We’ve covered the ARC 5 before, unsurprisingly, and that restoration was a bit more traditional if you prefer it that way. If you need something to listen to on the AM band, try a matching transmitter.
Continue reading “Antique Army Surplus Receiver Restored”
The geared DC motor has become the bread-and-butter of the modern-day beginner project. Unfortunately, with the advent of vast online catalogs peddling a wide assortment of these mechanical marvels, validating the claim that one DC motor will outperform the others is a challenge.
Such is the dilemma that our own [Gerrit Coetzee] faced as he set out to buy these geared motors in bulk. In his initial teardown, he quickly compares the change in design, from the original which possess the two-part clutch that extends on overloading, to the clones with the feature disabled altogether.
He then goes on to research methods of measuring the motor’s output where he discovers the Prony Brake which leads to the Rope Brake Dynamometer. This is where things get interesting and [Gerrit Coetzee] goes on to hack his own version of the machine. The idea is to have a rope wound to the wheel that is powered by the motor. With one end of the cord attached to a spring scale and the other end to a suspended weight, the motor speed affects the force on the spring scale. This change in force measured by the scale can be used to calculate the power output by the motor.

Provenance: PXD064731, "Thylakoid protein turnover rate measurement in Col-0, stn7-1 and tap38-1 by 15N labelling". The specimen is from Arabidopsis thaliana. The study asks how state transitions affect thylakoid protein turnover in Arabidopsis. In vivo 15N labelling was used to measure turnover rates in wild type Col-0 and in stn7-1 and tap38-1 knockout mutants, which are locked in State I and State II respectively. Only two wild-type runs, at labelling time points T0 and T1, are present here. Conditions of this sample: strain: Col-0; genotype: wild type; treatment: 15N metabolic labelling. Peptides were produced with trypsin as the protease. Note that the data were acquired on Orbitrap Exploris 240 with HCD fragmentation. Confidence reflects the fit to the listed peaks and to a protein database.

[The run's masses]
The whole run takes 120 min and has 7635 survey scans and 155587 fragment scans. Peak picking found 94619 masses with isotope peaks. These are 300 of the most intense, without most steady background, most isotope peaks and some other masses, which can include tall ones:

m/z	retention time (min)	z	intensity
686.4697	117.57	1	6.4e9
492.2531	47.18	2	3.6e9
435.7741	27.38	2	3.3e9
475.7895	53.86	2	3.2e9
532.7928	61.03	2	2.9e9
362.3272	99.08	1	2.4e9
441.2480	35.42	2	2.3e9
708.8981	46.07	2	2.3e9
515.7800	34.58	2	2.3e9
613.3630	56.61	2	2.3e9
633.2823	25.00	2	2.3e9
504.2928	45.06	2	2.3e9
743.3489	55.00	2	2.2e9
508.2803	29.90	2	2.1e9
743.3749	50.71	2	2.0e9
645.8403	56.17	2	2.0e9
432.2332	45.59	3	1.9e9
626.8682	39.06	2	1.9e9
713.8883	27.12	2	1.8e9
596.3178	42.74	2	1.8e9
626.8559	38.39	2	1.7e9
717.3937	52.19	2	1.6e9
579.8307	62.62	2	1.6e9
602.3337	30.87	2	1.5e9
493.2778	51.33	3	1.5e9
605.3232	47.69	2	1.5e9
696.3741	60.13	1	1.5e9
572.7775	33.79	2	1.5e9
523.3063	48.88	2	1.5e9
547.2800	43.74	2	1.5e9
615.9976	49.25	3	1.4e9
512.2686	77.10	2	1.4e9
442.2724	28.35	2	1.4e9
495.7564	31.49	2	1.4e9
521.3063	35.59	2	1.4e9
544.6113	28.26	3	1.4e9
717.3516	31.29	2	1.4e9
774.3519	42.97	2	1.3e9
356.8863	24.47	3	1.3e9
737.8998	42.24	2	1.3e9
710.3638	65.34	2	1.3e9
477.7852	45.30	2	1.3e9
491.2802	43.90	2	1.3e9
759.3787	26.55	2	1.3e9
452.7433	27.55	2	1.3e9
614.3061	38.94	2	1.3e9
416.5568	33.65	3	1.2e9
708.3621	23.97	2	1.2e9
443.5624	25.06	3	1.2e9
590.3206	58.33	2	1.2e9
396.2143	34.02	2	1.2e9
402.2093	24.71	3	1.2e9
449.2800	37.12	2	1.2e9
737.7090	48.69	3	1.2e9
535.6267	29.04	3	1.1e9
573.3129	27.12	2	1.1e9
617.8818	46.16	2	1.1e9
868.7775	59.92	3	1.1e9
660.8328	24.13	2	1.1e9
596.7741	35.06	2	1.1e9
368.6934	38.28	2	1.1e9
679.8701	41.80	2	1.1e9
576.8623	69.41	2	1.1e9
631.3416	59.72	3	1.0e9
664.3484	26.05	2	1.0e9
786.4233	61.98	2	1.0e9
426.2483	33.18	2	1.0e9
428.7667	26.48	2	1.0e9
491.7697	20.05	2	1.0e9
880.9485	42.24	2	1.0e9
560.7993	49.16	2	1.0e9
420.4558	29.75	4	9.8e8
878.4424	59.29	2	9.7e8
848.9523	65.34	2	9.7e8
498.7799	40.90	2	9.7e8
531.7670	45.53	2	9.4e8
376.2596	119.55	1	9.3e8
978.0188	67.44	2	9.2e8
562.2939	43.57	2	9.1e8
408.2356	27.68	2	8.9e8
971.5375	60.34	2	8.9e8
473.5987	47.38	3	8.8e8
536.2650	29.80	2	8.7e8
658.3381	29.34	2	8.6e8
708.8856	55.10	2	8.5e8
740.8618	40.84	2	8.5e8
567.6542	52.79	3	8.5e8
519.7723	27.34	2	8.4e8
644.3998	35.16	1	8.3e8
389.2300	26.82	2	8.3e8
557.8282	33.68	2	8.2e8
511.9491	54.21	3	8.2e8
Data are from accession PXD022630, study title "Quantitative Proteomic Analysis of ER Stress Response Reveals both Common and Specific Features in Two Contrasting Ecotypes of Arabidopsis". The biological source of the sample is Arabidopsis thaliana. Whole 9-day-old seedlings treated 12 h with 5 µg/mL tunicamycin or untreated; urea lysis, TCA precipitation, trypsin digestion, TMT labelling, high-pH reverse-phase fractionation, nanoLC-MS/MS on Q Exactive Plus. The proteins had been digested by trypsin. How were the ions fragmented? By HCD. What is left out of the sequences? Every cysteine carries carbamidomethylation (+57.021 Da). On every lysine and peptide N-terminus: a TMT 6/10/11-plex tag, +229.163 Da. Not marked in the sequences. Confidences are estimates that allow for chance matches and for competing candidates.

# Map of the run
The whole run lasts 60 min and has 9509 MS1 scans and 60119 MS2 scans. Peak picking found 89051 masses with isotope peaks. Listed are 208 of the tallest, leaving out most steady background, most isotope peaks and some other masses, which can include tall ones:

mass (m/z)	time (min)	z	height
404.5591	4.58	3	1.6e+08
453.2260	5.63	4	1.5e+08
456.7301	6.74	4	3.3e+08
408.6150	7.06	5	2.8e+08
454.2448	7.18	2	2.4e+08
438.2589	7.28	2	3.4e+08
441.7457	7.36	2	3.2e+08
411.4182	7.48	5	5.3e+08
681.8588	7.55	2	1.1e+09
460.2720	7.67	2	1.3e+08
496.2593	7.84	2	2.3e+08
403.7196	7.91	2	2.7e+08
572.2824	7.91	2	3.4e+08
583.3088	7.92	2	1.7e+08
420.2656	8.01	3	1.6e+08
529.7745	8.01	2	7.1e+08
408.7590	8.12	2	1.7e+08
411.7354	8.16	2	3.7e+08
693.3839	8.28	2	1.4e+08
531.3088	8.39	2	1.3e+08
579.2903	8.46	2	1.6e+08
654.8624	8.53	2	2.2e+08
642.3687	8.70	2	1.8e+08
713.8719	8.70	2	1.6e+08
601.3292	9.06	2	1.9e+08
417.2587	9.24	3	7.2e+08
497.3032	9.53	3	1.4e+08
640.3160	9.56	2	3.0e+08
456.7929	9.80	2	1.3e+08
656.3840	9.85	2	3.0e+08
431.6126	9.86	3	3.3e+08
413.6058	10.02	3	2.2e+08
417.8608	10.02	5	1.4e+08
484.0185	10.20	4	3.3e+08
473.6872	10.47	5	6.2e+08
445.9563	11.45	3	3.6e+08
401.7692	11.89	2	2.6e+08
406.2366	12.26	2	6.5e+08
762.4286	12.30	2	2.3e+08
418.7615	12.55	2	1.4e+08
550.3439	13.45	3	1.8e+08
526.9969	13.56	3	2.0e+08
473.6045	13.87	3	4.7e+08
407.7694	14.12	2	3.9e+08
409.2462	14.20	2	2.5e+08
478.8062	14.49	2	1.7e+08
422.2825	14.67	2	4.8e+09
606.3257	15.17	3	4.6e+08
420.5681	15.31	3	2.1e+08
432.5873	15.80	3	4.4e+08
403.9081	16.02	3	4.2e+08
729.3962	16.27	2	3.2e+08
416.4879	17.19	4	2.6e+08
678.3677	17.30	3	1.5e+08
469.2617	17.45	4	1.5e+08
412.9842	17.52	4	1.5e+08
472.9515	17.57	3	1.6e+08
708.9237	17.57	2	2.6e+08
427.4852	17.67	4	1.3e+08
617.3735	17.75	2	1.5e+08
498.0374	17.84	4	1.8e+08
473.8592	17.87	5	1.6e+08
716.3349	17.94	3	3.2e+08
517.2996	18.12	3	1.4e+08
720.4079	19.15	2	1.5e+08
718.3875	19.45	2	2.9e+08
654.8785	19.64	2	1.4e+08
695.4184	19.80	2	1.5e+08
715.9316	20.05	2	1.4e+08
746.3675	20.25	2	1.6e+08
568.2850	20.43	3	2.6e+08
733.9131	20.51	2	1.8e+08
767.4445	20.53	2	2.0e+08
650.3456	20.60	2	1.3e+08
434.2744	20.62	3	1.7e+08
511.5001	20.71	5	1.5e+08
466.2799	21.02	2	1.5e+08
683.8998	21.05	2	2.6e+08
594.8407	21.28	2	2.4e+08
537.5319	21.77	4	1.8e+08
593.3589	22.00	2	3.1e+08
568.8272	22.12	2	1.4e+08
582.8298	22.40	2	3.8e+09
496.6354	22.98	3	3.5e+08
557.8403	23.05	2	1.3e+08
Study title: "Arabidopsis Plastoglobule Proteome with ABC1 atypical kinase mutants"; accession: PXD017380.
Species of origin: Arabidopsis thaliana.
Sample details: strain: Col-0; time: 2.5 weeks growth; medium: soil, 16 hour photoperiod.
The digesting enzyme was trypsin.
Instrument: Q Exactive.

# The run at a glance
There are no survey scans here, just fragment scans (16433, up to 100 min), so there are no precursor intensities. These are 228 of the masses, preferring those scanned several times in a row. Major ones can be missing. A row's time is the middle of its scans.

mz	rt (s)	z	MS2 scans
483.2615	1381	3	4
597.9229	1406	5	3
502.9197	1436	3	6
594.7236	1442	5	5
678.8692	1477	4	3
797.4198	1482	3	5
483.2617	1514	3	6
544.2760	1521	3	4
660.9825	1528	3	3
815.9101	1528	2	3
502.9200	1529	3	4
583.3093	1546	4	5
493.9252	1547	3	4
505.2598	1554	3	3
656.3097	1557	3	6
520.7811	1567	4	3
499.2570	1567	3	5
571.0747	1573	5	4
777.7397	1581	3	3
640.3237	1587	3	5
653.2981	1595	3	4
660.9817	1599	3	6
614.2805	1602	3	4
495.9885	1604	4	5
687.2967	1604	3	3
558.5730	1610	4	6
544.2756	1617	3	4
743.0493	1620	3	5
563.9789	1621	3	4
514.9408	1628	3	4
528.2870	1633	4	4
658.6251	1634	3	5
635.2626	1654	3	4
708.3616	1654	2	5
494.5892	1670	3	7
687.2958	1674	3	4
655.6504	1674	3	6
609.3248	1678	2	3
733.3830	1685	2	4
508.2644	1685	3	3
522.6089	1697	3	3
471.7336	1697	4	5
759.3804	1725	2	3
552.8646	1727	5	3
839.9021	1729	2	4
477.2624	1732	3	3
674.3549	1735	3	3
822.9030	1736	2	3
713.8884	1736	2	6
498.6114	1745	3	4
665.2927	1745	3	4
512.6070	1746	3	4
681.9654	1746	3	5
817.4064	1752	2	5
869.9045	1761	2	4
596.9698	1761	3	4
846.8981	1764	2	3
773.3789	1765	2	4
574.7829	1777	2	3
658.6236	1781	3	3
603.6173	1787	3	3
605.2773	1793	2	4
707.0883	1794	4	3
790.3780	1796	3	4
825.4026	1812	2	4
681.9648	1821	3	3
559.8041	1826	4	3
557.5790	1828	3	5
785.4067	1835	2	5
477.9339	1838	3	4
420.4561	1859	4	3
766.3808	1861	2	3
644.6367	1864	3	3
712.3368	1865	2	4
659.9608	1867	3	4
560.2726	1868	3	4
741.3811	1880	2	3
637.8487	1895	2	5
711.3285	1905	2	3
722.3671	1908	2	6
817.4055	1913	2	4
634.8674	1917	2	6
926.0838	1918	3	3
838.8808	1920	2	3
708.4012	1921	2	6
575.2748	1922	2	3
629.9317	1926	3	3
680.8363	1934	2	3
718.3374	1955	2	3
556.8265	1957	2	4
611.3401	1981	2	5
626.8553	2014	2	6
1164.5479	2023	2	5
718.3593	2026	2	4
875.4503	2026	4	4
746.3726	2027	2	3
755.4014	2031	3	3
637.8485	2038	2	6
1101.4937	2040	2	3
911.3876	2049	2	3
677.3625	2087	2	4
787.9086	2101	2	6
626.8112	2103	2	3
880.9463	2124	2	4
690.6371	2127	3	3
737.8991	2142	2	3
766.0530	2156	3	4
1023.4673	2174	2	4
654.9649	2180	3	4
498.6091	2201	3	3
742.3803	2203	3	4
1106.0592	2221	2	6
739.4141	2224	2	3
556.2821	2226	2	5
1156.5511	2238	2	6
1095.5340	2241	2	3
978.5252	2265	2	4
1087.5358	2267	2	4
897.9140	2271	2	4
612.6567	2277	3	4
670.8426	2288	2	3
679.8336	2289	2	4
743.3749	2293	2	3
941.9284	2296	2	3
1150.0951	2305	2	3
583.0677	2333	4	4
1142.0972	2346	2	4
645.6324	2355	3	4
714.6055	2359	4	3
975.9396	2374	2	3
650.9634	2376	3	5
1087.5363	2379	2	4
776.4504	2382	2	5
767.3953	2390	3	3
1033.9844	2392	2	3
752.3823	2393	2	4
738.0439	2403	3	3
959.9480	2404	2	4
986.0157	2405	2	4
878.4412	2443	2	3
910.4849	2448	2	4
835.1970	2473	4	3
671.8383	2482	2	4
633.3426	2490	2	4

[Gerrit Coetzee] goes on to replace the weight with springs and the scale with an electronic load cell while using a stepper motor to stretch the cord thereby adding the requisite tension to the string. We thought this was a very elegant solution where the entire experiment could be controlled electronically.
This is a work in progress through the writeup is an excellent example of how to tailor a traditional experiment to the modern times. We have seen similar investigations for larger salvaged motors and dynamometers with lots of sensors.
If you want to convert one voltage to another, what do you do? Well, if you are talking DC voltages today, you’ll probably use a DC to DC converter. Really, these converters generate some sort of AC waveform and then use either an inductor or a transformer to boost or buck the voltage as desired. Then they’ll convert it back to DC. If you are talking AC voltages, you could just use a transformer. But think about this: a transformer has two sides. The primary makes an alternating magnetic field. Just like rotating a shaft with magnets on it could. The secondary converts that alternating magnetic field into electricity just like a generator does. In other words, a transformer is just a generator that takes an AC input instead of a rotating mechanical input.
That’s a bit of an oversimplification, but in the old days, a lot of mobile radios (and other devices) took this idea to its logical conclusion. A M-G (Motor Generator) set was little more than a motor connected to a generator. The motor might take, say, 12V DC and the output could be, for example 300V AC that would get rectified for the plate voltage in a tube radio.
Continue reading “Retrotechtacular: DC To DC Conversion, Rotary Style”